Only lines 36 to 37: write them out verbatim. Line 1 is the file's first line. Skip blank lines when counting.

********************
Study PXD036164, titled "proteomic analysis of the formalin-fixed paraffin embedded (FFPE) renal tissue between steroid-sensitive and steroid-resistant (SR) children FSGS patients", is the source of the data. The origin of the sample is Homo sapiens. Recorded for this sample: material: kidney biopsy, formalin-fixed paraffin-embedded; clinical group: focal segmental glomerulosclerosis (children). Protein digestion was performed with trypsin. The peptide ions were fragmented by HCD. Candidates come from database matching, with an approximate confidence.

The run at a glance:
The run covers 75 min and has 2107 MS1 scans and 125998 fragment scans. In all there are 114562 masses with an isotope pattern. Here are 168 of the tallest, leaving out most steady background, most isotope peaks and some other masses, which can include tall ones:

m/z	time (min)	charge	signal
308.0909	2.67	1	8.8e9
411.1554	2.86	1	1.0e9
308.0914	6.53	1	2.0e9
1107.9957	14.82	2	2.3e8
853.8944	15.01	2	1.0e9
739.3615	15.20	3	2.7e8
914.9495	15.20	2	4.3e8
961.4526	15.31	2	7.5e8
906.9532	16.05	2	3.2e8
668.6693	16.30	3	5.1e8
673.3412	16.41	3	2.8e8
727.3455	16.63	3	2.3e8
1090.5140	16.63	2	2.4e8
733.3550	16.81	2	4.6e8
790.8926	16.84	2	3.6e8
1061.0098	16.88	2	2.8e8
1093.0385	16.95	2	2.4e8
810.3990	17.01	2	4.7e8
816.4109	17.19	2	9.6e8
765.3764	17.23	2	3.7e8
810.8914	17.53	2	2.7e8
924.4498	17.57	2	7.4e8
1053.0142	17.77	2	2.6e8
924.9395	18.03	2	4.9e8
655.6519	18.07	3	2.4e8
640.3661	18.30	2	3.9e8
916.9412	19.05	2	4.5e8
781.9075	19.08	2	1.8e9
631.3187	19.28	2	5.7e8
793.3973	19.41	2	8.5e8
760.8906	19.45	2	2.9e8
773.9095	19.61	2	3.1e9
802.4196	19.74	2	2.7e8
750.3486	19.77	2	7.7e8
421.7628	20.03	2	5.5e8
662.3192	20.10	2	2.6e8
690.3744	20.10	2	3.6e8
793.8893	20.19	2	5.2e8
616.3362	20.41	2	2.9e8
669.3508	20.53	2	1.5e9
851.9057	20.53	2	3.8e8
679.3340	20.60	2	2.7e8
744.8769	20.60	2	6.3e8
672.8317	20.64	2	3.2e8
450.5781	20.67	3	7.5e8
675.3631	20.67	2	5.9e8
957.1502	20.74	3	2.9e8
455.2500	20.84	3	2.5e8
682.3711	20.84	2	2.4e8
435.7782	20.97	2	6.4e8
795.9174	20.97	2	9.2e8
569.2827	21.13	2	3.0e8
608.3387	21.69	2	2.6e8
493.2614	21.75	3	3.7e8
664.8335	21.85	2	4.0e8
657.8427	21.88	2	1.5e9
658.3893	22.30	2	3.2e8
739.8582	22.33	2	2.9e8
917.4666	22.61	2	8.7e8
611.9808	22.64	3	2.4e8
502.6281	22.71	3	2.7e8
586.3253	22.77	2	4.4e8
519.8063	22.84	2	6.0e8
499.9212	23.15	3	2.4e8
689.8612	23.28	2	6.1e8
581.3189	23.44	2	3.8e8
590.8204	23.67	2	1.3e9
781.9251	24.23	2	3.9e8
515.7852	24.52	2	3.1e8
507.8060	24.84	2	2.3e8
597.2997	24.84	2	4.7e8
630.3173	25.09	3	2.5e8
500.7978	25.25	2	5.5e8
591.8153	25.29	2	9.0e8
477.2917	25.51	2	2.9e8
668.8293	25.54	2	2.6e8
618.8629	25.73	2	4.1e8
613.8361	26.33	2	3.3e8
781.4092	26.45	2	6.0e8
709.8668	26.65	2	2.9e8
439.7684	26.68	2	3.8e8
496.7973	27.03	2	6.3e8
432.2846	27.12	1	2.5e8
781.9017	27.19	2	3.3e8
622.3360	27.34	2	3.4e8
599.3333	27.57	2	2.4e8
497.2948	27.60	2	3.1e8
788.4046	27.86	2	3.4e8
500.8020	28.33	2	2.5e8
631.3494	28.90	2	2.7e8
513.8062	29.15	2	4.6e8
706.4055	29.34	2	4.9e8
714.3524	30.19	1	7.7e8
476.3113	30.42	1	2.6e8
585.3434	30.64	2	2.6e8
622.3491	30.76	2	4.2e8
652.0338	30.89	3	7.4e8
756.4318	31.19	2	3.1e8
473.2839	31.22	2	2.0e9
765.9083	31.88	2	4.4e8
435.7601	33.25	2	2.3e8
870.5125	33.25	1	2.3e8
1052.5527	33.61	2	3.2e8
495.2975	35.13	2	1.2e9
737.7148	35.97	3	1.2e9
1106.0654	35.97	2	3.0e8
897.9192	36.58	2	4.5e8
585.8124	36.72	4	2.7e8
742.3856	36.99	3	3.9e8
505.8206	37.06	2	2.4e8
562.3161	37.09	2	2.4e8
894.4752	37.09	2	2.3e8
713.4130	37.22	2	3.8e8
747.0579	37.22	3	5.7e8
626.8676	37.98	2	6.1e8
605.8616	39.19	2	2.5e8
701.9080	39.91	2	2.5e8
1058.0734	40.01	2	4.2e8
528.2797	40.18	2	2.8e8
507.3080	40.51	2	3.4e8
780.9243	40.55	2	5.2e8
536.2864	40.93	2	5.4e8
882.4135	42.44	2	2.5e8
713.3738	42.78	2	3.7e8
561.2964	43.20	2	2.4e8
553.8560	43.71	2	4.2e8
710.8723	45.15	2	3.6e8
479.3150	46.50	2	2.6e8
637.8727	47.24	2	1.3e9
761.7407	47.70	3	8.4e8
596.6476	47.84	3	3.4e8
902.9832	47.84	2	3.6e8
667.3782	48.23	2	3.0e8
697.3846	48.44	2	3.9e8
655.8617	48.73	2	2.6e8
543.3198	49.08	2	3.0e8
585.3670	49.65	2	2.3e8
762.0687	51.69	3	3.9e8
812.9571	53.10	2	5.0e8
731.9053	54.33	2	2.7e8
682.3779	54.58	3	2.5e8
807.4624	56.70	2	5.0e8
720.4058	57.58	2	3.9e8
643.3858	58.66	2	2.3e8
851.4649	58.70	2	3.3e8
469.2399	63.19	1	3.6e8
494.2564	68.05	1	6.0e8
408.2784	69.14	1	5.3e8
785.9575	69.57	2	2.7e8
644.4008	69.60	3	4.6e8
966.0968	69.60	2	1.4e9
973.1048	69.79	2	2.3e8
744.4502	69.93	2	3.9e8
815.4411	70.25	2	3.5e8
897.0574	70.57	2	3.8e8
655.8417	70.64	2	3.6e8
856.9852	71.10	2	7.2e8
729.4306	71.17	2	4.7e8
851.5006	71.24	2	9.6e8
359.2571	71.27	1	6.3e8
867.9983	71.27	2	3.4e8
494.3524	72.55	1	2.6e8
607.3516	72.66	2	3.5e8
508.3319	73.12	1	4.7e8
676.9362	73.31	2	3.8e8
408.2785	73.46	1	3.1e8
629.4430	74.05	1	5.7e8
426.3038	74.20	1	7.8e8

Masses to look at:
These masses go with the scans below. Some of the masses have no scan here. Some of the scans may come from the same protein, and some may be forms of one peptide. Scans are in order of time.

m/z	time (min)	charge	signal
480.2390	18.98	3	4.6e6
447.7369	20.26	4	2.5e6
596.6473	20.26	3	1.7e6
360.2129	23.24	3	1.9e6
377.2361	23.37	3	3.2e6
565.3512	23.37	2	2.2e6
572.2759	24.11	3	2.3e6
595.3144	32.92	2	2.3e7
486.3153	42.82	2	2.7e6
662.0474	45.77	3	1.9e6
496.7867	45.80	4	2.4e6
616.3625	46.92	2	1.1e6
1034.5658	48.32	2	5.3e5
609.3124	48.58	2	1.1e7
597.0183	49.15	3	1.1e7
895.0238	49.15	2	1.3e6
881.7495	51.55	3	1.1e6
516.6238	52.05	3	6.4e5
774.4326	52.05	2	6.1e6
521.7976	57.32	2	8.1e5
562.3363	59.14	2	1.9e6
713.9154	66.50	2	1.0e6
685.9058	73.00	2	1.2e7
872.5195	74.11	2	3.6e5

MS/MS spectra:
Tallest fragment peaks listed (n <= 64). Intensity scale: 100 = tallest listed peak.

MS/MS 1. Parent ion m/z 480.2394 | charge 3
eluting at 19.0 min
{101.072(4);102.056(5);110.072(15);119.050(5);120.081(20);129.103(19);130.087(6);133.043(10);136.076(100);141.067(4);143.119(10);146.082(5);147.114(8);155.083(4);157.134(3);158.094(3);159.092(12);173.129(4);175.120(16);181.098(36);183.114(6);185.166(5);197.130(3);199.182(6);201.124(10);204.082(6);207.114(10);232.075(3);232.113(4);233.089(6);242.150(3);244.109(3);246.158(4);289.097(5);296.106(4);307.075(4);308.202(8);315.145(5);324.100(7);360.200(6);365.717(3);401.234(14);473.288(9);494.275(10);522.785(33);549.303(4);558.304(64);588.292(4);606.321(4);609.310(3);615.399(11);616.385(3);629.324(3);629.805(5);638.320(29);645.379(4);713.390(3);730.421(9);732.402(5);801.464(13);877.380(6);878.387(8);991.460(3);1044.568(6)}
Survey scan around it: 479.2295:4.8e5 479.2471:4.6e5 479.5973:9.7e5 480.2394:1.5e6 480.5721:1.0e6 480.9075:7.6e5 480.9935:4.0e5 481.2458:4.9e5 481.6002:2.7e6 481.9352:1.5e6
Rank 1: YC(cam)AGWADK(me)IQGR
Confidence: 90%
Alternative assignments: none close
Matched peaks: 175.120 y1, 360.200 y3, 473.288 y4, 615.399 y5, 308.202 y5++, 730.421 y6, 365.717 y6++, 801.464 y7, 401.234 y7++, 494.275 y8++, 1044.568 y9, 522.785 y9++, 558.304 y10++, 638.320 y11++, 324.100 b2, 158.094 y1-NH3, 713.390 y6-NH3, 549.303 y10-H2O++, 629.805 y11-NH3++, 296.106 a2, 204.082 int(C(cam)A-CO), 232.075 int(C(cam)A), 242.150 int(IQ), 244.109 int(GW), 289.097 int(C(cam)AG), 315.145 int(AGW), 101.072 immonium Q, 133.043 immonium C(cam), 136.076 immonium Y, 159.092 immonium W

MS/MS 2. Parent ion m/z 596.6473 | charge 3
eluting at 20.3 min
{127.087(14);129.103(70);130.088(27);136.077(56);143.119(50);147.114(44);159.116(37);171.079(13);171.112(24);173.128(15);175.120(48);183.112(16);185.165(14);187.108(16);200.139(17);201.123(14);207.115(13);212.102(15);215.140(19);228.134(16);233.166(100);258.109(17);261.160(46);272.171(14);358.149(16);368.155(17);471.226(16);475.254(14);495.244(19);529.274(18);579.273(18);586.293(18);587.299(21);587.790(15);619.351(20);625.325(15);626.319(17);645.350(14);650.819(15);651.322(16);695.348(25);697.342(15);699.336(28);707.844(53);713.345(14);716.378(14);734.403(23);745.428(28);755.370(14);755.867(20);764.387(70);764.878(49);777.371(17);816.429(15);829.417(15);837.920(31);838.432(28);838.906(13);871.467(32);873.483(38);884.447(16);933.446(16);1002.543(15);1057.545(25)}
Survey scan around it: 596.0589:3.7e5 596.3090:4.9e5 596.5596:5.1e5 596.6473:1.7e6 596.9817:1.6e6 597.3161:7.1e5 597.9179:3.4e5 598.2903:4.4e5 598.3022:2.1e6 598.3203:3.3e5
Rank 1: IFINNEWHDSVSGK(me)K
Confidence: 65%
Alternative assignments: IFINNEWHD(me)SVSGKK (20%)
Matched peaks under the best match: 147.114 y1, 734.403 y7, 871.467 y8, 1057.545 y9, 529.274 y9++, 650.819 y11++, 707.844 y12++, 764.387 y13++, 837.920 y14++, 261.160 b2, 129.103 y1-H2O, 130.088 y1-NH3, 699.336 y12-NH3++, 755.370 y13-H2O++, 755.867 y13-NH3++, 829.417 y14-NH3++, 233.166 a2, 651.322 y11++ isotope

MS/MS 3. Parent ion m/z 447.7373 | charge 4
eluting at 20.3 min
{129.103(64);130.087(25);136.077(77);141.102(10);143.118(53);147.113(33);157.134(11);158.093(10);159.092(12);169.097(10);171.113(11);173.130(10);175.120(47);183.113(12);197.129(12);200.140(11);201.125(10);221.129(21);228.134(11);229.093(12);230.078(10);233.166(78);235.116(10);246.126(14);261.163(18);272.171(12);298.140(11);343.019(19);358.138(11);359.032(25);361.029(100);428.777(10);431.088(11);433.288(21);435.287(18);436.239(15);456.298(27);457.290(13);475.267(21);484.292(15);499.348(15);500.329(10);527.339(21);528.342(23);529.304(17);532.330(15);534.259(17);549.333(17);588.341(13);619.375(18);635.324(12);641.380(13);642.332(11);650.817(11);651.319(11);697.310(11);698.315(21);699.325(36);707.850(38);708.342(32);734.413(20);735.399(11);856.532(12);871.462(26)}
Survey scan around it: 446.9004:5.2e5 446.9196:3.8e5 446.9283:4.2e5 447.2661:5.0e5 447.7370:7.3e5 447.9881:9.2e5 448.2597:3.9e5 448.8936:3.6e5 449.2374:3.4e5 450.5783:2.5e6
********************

773.9095	19.61	2	3.1e9
802.4196	19.74	2	2.7e8